When someone dies, the phrase “there will never be another” gets used quite frequently. It’s one of those phrases that is both always true and yet almost always not true. It’s true that, yes, no other person will ever be exactly like any other person, but it’s usually false in the compliment it’s actually trying to pay.
In almost every case, when a public figure dies, there are plenty of his or her contemporaries ready to fill the void. A great guitarist died? Well we at least have hundreds of other world class guitarists to listen to. A basketball star died? Luckily we have plenty of those too.
The truth of the matter is that even best of the best in most fields, at any given time, is only a little better than the rest.
Counterexamples to this seem to happen only a handful of times per century. The number of times we lose someone whose impact was so dramatic and whose substitute seems so unfathomable is vanishingly small.
We lost that person yesterday in Steve Jobs, and we are only beginning to feel the impact of his absence.
What gets lost in all of these Steve Jobs tributes you read online is just how dark things were for personal technology only ten years ago. People forget that until the iPhone came out, “The Apple Way” was still largely on the sidelines. Windows PCs were unavoidable. Cell phones were unapproachable. There were even a few years around the turn of the century when many websites didn’t even work on Macs because developers only coded to PC Internet Explorer “standards” (airiest of air quotes there, of course).
It was just dark as hell out there; especially for those of us who wanted so badly for the story to end differently. The lesson that idealism and attention to detail could lose out to “good enough and a little cheaper” was not something we wanted to learn.
The long, but impeccably planned, turnaround that Steve Jobs has led over the last 14 years is impressive for thousands of reasons. None is more astounding to me than this one though: he was quite literally the one person on the face of the earth capable of pulling it off.
One. Out of 6,800,000,000 people.
He wasn’t just the best choice. He was the only choice. And that’s why we’ll miss him so much.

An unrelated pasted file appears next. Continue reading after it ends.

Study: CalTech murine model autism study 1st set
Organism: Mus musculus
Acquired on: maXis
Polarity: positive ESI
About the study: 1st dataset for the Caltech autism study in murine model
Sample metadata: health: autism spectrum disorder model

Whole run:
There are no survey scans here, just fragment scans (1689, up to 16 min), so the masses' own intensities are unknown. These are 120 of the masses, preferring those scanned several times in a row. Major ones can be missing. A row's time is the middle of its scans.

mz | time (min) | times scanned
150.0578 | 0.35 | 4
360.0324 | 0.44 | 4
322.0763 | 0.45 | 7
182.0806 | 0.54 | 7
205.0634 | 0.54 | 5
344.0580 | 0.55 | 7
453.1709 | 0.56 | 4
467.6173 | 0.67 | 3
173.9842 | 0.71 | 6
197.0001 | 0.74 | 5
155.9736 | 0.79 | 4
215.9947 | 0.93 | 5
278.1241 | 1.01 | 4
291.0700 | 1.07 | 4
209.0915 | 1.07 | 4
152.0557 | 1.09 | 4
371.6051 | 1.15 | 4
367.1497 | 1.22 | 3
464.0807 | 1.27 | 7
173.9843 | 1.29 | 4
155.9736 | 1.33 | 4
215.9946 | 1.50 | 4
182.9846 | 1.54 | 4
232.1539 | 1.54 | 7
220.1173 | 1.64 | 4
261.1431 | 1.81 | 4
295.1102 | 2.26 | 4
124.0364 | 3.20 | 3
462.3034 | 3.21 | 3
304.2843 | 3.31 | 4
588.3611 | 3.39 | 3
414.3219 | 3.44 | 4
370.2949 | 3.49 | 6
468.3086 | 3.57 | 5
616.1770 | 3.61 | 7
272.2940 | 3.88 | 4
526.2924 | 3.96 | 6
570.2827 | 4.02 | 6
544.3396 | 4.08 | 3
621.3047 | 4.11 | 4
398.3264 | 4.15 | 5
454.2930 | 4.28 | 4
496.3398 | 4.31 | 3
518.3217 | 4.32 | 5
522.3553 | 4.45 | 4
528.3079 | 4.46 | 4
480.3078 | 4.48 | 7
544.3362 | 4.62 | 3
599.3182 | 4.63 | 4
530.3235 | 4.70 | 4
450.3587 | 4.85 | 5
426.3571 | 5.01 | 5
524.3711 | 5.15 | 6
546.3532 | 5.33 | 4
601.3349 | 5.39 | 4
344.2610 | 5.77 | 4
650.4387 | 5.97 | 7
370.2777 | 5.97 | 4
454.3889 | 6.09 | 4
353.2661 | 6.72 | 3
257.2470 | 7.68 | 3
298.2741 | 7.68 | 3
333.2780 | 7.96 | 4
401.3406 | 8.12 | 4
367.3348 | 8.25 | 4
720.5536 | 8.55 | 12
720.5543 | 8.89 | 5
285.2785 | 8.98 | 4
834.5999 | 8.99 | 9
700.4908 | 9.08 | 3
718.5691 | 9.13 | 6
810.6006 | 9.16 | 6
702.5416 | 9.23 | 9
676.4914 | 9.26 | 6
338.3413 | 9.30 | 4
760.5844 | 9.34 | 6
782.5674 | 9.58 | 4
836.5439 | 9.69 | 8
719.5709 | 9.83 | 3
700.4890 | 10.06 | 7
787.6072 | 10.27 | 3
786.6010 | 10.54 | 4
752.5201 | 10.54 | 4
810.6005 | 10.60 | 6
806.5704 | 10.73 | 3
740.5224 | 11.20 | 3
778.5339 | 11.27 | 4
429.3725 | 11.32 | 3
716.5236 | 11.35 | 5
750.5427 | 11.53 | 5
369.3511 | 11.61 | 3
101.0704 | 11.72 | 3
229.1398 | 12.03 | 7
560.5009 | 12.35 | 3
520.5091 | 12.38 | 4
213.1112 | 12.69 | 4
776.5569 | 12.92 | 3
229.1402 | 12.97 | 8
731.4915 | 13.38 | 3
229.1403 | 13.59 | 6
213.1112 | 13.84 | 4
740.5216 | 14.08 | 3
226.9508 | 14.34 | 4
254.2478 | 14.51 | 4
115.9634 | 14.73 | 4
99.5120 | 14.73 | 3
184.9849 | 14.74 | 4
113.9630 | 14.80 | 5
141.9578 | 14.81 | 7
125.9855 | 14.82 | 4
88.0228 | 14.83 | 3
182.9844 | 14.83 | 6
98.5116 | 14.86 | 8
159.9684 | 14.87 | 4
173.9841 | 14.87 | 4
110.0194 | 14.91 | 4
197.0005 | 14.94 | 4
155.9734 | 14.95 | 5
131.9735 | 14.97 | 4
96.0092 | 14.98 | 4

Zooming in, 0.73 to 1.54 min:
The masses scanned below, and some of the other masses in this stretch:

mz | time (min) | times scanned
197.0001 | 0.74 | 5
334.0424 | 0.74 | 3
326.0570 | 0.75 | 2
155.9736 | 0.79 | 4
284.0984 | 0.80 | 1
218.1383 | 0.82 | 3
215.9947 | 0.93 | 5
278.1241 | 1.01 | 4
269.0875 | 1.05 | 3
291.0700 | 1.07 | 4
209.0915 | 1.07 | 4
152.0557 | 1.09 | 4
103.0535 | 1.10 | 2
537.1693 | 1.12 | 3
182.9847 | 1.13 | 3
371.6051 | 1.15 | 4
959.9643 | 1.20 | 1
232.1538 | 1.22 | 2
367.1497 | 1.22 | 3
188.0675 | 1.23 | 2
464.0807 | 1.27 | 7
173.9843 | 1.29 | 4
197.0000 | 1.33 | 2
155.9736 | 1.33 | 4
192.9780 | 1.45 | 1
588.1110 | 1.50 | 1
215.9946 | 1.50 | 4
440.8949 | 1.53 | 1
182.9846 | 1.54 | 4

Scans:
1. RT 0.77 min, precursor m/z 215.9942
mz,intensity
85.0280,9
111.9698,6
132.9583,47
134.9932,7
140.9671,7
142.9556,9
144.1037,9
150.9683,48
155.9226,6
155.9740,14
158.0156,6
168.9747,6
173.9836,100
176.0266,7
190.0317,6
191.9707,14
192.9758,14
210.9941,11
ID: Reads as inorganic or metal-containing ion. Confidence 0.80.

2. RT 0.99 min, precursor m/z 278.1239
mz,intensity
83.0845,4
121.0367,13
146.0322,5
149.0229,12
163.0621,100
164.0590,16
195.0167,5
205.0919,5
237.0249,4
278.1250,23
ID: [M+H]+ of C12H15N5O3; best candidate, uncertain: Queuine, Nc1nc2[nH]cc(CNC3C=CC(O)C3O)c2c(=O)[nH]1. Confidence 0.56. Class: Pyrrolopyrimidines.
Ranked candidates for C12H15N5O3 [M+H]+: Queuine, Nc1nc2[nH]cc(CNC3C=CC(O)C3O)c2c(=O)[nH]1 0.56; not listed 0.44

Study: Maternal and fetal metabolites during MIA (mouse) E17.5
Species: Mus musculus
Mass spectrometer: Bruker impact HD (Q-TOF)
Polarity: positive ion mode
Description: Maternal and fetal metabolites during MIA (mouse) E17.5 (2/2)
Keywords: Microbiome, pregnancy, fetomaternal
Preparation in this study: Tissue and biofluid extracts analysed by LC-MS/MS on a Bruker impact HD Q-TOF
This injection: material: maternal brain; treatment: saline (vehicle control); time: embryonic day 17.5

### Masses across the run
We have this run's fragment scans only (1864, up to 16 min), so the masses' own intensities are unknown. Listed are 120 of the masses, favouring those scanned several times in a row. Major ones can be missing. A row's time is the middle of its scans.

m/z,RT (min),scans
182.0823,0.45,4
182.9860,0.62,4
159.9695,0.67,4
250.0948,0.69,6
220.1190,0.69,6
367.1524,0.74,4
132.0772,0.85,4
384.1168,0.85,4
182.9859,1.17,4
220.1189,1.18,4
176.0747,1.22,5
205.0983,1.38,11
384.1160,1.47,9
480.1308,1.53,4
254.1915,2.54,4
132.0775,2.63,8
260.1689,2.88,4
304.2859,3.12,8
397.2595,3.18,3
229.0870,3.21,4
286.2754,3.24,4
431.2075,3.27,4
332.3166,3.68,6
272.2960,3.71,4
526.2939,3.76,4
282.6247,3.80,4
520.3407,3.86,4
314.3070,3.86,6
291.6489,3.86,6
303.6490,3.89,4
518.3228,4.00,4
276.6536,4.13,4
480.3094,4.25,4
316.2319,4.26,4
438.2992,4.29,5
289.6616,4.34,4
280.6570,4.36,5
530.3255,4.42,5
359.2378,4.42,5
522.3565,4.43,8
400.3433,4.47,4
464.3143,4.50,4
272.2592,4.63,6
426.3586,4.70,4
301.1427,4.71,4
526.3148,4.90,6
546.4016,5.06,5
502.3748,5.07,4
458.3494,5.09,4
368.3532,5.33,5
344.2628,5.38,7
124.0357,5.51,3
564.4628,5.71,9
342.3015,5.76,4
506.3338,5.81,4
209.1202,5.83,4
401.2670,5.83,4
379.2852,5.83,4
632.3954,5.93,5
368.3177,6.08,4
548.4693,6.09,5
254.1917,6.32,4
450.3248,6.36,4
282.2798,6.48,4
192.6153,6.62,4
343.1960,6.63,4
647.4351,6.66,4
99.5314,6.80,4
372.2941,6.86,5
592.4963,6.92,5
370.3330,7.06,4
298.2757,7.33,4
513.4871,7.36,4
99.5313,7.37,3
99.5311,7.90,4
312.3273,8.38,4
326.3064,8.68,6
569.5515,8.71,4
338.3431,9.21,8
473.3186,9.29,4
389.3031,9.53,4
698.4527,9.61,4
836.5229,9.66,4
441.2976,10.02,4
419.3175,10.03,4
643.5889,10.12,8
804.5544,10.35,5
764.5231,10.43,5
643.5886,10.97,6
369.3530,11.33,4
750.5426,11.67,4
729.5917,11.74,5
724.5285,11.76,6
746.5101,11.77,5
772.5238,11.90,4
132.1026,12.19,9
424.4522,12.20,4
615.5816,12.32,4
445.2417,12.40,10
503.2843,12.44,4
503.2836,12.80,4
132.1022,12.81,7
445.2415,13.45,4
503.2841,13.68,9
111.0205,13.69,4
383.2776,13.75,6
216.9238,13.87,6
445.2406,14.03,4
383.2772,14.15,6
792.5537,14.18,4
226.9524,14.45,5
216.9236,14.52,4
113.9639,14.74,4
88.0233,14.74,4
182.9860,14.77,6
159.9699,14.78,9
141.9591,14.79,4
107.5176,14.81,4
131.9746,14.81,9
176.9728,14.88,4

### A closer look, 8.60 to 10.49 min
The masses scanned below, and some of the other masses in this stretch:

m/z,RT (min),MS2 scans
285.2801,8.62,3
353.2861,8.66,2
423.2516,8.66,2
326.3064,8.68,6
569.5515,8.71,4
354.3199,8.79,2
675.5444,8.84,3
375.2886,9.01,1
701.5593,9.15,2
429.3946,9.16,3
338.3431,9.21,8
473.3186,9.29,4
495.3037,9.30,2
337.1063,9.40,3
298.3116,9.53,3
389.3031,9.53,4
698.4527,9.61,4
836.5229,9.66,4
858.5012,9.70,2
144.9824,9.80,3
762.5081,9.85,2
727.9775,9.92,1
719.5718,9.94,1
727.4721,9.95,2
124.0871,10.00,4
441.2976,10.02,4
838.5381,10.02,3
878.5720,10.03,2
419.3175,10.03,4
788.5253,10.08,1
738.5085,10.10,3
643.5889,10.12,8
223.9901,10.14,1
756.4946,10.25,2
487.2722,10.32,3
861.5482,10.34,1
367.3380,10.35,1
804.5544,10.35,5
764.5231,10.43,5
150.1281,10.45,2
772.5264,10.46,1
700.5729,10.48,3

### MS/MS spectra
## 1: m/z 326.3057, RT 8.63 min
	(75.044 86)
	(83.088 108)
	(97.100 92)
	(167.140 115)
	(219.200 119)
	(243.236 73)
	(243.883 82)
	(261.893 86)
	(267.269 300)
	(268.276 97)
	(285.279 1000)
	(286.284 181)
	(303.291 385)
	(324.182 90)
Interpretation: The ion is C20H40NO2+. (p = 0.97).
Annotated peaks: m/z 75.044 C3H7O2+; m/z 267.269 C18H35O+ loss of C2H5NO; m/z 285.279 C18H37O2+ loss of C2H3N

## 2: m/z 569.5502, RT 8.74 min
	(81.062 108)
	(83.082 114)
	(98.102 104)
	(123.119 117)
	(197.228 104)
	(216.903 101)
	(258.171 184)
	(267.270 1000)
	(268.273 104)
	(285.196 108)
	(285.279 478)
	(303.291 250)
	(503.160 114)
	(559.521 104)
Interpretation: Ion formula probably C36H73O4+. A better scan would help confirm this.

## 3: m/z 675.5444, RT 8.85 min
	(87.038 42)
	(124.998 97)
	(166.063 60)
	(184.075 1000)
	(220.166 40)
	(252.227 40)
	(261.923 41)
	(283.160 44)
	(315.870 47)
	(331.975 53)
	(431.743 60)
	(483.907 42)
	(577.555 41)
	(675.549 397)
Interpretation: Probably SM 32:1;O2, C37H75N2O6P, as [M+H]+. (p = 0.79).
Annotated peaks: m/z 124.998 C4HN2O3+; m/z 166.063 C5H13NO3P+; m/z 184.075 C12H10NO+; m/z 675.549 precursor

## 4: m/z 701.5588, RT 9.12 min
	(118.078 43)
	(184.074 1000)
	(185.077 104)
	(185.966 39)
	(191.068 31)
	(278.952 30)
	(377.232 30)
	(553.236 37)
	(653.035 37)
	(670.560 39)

When people die after suffering from prolonged illness or pain, my thoughts are almost always positive. Death is not something I fear, and when it’s ultimately the relief method for someone’s pain and suffering, I feel happy for their newfound peace. I felt this way when Kurt Cobain died, for instance.
With Steve Jobs, however, I don’t get the feeling death was any sort of relief at all. Yes he was obviously at peace with the concept, as he expressed beautifully in his Stanford commencement speech, but SJ put the pedal to the metal until his final breath.
What would you do if you knew you had a short time to live? Most of us would quit our jobs. Many of us would travel. Some of us would relax and keep our stress levels down. What did Steve do? He hit the gas. He released the iPhone, unveiled the iPad, and led Apple to its current and still unfathomable status as the most valuable company in the world.
Just as incredibly, he was able to lift his body out of Apple without also removing his soul; on a day when many once feared AAPL stock would dive precipitously, it’s comfortably unchanged from the day before.
He had his flaws and he may not be the greatest person to ever live, but no one has ever left this world more on top than Steve Jobs has just left it.
Thanks for everything.
Micro four-thirds cameras aren’t exactly new, but in the three years since their release, they’ve grown incredibly popular. A couple of months ago, I passed the confidence threshold myself and ditched all of my Nikon camera gear in favor of “M43”.
The M43 system, to me, is the prosumer system for the next decade. It essentially eliminates the need for two other genres of camera: the standard APS-C DSLR system (e.g. Nikon D90, Canon 60D) and the compact point-and-shoot. By eliminating the camera’s mirror, micro four-thirds offers near the quality of the former and near the tininess of the latter. If you’re buying a camera today, the three smart choices, in my opinion are: